Bandsaw hand-tool replacement?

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Forum topic by ajw2250 posted 04-18-2011 04:48 PM 15150 views 0 times favorited 11 replies Add to Favorites Watch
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9 posts in 2621 days

04-18-2011 04:48 PM

Hi everyone,

New to Lumberjocks, not new to woodworking!

My current obsession is having a hand-tool only woodshop, inspired by Tom Fidgen.

My question – what is the best hand-tool to replace the bandsaw? Two categories: resawing/ripping and cutting curves.

-- Anthony in Ottawa,

11 replies so far

View saddletramp's profile


1180 posts in 2663 days

#1 posted 04-18-2011 05:28 PM

View Dennisgrosen's profile


10880 posts in 3140 days

#2 posted 04-18-2011 05:51 PM

for resawing /riping you can both use a handsaw and a frame saw
for the curved work a framesaw with a thin blade , fretsaw big and small is the right choice
dependig of sice and thickness of materiel

good luck onto the journey of the Galoot lane :-)
welcome to L J enjoy and have fun
take care

View Bertha's profile


13529 posts in 2718 days

#3 posted 04-18-2011 06:03 PM

Treadle scrolls are one of the coolest things in existence. I’m a handtool heavy guy myself but I don’t seem to do a lot of curved work. Resawing by hand is an impressive goal. A massive ripsaw and a nice sawbench might be handy. A bowsaw and coping saw should get you around the curves. Good luck!

-- My dad and I built a 65 chev pick up.I killed trannys in that thing for some reason-Hog

View Loren's profile


10476 posts in 3673 days

#4 posted 04-18-2011 07:17 PM

You can saw veneers with a bowsaw. You can saw dovetails,
tenons, and rip fast with a rip blade with it.

If I could have only one saw, it would be a bowsaw… but I’d
resent not having a ryoba as well.

If you’re into making your own you-powered machinery, look up
walking beam saw plans.

View David Kirtley's profile

David Kirtley

1286 posts in 3023 days

#5 posted 04-19-2011 02:51 AM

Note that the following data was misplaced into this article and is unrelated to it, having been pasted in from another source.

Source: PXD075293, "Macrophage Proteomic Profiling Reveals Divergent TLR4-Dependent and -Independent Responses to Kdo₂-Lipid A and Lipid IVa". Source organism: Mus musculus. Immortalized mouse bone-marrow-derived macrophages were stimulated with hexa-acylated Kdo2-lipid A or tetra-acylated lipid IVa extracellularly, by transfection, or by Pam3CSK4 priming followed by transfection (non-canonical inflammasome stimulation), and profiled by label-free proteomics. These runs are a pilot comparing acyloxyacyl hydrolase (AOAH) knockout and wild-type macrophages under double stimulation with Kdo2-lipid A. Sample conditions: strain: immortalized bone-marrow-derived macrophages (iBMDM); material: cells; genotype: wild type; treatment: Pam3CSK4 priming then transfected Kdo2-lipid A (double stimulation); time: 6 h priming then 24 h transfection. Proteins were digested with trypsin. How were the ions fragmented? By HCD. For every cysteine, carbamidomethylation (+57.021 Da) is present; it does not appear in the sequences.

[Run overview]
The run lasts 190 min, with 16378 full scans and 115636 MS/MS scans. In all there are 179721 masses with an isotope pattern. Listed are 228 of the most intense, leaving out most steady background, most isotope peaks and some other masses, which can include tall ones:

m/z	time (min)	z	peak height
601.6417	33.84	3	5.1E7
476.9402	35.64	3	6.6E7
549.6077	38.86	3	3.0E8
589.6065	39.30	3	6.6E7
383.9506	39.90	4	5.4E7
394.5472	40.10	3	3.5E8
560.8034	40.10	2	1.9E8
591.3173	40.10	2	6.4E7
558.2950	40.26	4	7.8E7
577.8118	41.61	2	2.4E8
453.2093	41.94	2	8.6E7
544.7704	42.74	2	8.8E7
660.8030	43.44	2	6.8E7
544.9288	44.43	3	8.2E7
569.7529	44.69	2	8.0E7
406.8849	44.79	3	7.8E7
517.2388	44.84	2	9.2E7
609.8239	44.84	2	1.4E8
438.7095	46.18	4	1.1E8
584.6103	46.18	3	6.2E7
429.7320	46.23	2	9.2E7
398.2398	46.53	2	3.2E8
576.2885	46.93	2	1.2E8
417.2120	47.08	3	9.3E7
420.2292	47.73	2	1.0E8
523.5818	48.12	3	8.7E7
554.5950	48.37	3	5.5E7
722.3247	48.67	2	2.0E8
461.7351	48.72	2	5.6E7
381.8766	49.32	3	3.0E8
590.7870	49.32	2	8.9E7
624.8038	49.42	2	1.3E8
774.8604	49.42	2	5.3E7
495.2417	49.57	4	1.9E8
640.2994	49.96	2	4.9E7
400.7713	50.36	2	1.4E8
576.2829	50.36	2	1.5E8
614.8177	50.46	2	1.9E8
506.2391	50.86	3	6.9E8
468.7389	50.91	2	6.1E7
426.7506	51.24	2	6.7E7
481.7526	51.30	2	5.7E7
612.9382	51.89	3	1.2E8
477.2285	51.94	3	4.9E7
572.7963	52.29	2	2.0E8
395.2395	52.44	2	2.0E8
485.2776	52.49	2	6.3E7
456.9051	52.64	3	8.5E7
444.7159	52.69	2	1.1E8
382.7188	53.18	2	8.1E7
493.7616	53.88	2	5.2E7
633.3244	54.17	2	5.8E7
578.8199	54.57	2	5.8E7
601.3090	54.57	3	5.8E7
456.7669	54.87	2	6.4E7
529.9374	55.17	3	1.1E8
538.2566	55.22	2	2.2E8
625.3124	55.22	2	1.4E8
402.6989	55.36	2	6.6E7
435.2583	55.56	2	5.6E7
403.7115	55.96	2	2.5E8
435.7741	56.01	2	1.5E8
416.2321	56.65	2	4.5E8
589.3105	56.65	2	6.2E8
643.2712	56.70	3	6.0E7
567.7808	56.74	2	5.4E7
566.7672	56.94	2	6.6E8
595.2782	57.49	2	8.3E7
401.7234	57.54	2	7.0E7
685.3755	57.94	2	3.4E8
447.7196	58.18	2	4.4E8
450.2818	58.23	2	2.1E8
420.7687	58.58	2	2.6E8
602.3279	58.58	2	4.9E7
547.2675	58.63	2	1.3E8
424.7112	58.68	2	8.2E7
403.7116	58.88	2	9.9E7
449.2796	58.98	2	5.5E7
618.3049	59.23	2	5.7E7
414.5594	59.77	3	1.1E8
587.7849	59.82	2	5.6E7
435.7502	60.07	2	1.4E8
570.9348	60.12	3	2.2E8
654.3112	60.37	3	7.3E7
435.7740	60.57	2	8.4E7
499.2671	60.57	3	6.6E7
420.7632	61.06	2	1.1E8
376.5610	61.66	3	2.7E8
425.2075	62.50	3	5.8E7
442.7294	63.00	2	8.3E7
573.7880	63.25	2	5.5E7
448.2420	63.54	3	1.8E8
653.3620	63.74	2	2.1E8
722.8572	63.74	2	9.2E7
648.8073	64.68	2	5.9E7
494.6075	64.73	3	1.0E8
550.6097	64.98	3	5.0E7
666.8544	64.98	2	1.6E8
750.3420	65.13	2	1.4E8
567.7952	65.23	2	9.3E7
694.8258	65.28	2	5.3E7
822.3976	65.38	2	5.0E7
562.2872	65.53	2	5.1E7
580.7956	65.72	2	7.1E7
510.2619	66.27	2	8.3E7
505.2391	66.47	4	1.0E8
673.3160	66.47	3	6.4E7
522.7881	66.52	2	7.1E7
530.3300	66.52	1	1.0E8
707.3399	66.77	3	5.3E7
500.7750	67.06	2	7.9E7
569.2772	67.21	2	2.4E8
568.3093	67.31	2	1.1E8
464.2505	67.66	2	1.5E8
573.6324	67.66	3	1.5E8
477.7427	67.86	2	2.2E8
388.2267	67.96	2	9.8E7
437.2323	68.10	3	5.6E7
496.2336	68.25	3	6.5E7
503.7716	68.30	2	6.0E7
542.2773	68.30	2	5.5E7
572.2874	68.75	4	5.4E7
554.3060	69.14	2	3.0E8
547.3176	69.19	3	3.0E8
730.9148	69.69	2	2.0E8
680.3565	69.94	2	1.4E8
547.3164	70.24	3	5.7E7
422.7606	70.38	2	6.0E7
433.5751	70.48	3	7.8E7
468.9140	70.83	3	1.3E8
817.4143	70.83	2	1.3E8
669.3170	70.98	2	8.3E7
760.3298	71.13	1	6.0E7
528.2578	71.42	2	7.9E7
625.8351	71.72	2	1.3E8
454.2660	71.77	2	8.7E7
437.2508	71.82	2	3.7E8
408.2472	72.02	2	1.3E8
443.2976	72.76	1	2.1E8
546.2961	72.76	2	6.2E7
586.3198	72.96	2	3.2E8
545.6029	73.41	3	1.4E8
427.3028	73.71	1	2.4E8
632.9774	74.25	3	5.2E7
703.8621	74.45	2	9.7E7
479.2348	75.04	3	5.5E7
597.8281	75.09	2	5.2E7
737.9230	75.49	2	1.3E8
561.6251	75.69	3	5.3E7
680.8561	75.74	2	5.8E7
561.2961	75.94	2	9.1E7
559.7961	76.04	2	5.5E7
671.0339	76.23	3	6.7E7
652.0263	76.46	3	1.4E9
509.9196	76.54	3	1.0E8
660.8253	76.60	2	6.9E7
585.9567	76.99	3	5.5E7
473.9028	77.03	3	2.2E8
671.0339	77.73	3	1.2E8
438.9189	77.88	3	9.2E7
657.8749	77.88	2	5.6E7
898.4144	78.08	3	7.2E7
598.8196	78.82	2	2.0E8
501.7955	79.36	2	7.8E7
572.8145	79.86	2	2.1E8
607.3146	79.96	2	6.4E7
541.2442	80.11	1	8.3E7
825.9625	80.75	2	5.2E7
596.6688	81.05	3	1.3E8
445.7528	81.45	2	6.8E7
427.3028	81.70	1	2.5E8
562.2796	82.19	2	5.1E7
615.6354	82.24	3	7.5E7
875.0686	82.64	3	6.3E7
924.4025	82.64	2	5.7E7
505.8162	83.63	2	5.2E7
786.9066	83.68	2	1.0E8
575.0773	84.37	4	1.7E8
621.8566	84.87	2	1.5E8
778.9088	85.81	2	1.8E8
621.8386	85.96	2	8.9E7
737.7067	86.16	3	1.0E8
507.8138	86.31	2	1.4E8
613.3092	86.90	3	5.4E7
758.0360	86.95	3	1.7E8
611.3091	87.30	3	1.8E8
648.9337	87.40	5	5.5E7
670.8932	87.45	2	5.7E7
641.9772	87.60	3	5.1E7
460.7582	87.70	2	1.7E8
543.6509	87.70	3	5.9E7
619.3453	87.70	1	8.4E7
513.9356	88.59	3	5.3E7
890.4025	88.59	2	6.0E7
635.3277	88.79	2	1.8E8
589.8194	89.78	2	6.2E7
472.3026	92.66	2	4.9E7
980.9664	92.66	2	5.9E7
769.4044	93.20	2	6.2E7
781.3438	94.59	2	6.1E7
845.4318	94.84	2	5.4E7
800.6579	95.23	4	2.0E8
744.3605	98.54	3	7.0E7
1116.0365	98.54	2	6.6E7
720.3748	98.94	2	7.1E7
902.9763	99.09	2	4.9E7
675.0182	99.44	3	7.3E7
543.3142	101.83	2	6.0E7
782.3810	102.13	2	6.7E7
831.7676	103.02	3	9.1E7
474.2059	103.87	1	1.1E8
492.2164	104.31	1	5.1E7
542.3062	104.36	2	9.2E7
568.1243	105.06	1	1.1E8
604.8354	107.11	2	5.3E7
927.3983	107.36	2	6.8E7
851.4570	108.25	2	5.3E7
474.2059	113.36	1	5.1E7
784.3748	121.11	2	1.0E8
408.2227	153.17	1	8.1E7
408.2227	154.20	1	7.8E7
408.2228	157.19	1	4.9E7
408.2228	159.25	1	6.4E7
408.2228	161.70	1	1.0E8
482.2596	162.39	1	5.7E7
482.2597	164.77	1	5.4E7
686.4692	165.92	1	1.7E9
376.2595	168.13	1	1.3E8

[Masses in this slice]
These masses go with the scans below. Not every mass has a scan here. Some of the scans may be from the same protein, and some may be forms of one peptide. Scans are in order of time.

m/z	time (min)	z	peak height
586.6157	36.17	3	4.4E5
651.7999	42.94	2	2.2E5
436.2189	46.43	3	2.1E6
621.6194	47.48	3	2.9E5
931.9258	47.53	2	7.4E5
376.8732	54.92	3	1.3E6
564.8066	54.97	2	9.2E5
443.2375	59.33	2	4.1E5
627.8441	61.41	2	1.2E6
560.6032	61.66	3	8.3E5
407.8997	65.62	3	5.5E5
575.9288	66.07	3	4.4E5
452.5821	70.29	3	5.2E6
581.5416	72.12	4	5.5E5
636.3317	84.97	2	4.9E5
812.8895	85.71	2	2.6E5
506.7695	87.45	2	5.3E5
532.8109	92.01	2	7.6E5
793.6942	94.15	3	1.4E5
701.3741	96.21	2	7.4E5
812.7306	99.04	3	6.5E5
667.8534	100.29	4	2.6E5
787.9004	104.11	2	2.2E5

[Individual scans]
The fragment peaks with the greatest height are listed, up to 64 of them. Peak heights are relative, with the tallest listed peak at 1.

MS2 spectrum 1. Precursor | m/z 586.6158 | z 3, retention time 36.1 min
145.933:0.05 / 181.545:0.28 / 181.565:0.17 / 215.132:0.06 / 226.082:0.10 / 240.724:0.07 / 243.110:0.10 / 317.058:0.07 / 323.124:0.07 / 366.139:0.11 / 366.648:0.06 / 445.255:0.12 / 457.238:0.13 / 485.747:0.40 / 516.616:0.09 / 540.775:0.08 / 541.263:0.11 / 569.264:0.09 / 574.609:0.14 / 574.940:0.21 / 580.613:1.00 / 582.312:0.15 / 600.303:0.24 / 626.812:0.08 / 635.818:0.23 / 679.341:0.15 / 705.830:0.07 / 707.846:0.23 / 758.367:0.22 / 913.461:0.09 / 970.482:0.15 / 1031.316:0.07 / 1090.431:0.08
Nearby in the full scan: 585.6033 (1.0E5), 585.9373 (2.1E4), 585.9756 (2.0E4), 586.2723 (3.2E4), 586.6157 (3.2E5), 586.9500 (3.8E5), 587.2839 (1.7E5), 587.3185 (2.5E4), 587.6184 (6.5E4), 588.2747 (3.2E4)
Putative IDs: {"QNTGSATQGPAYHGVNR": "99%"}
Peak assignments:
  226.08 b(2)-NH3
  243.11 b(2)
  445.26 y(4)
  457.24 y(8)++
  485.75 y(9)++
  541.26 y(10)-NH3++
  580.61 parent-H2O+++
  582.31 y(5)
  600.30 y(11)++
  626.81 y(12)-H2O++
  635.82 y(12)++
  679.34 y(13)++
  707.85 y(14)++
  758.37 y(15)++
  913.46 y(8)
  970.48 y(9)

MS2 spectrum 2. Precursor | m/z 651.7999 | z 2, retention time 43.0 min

I only occasionally fire up my bandsaw when I have lots of cutting or I am cutting metal. Here is what I have for my main saws:

A couple frame saws. One set up rip, one crosscut. You can also get narrower blades for curves.

(Pic is from Traditional Woodworker—Highland Woodworking sells also but I like the ECE better than the Ulmia Adria Tools also sells the ECE)

I have a big one with a rip blade and a smaller one with crosscut.

(The rest of these are from
A bowsaw

A coping saw

A fret saw

But, I’m not giving up my bandsaw. :)

-- Woodworking shouldn't cost a fortune:

View rance's profile


4258 posts in 3185 days

#6 posted 04-19-2011 03:16 AM

>what is the best hand-tool to replace the bandsaw?

A BIGGER bandsaw! :) Or maybe a Jointmaker Pro ( ).

-- Backer boards, stop blocks, build oversized, and never buy a hand plane--

View ajw2250's profile


9 posts in 2621 days

#7 posted 04-21-2011 03:37 AM

David Kirtley – exactly what I was looking for!

How did you prepare the blades on your big ECE frame saws. I have used one and the cut always drifted to the right, regardless I what I tried – any advice?


-- Anthony in Ottawa,

View Dennisgrosen's profile


10880 posts in 3140 days

#8 posted 04-21-2011 10:13 AM

most highly the way you hold the saw when you saw
but it cuold be a few teeth on the right side that have a little bigger set than
the others …. that wuold get any saw to drift


View bubinga's profile


861 posts in 2693 days

#9 posted 04-21-2011 10:40 AM

This guy here builds furniture with hand tools only, he has a lot of great videos, some showing how to make the tools, check it out
Welcome to the New Logan Cabinet Shoppe Blog

-- E J ------- Always Keep a Firm Grip on Your Tool

View ajw2250's profile


9 posts in 2621 days

#10 posted 04-22-2011 02:25 AM

Thanks Bubinga!

-- Anthony in Ottawa,

View David Kirtley's profile

David Kirtley

1286 posts in 3023 days

#11 posted 04-24-2011 03:58 AM


The only thing I did to my saws is get rid of the metal screw tightener. I put dyneema line on it with a toggle. If you are not familiar with it, dyneema is just an ultra low stretch line.

Just tension the blade and make sure it does not have any twist and you are good to go. You do have to make sure that you don’t try to push it too hard or it can drift (for the same reason a bandsaw does if you feed the stock too fast). Let the teeth do the cutting.

Also, you don’t want the blade to be in line with the frame, you turn it a bit to one side or the other depending on what you are doing and what is comfortable . Otherwise, you can’t see where you are sawing.

-- Woodworking shouldn't cost a fortune:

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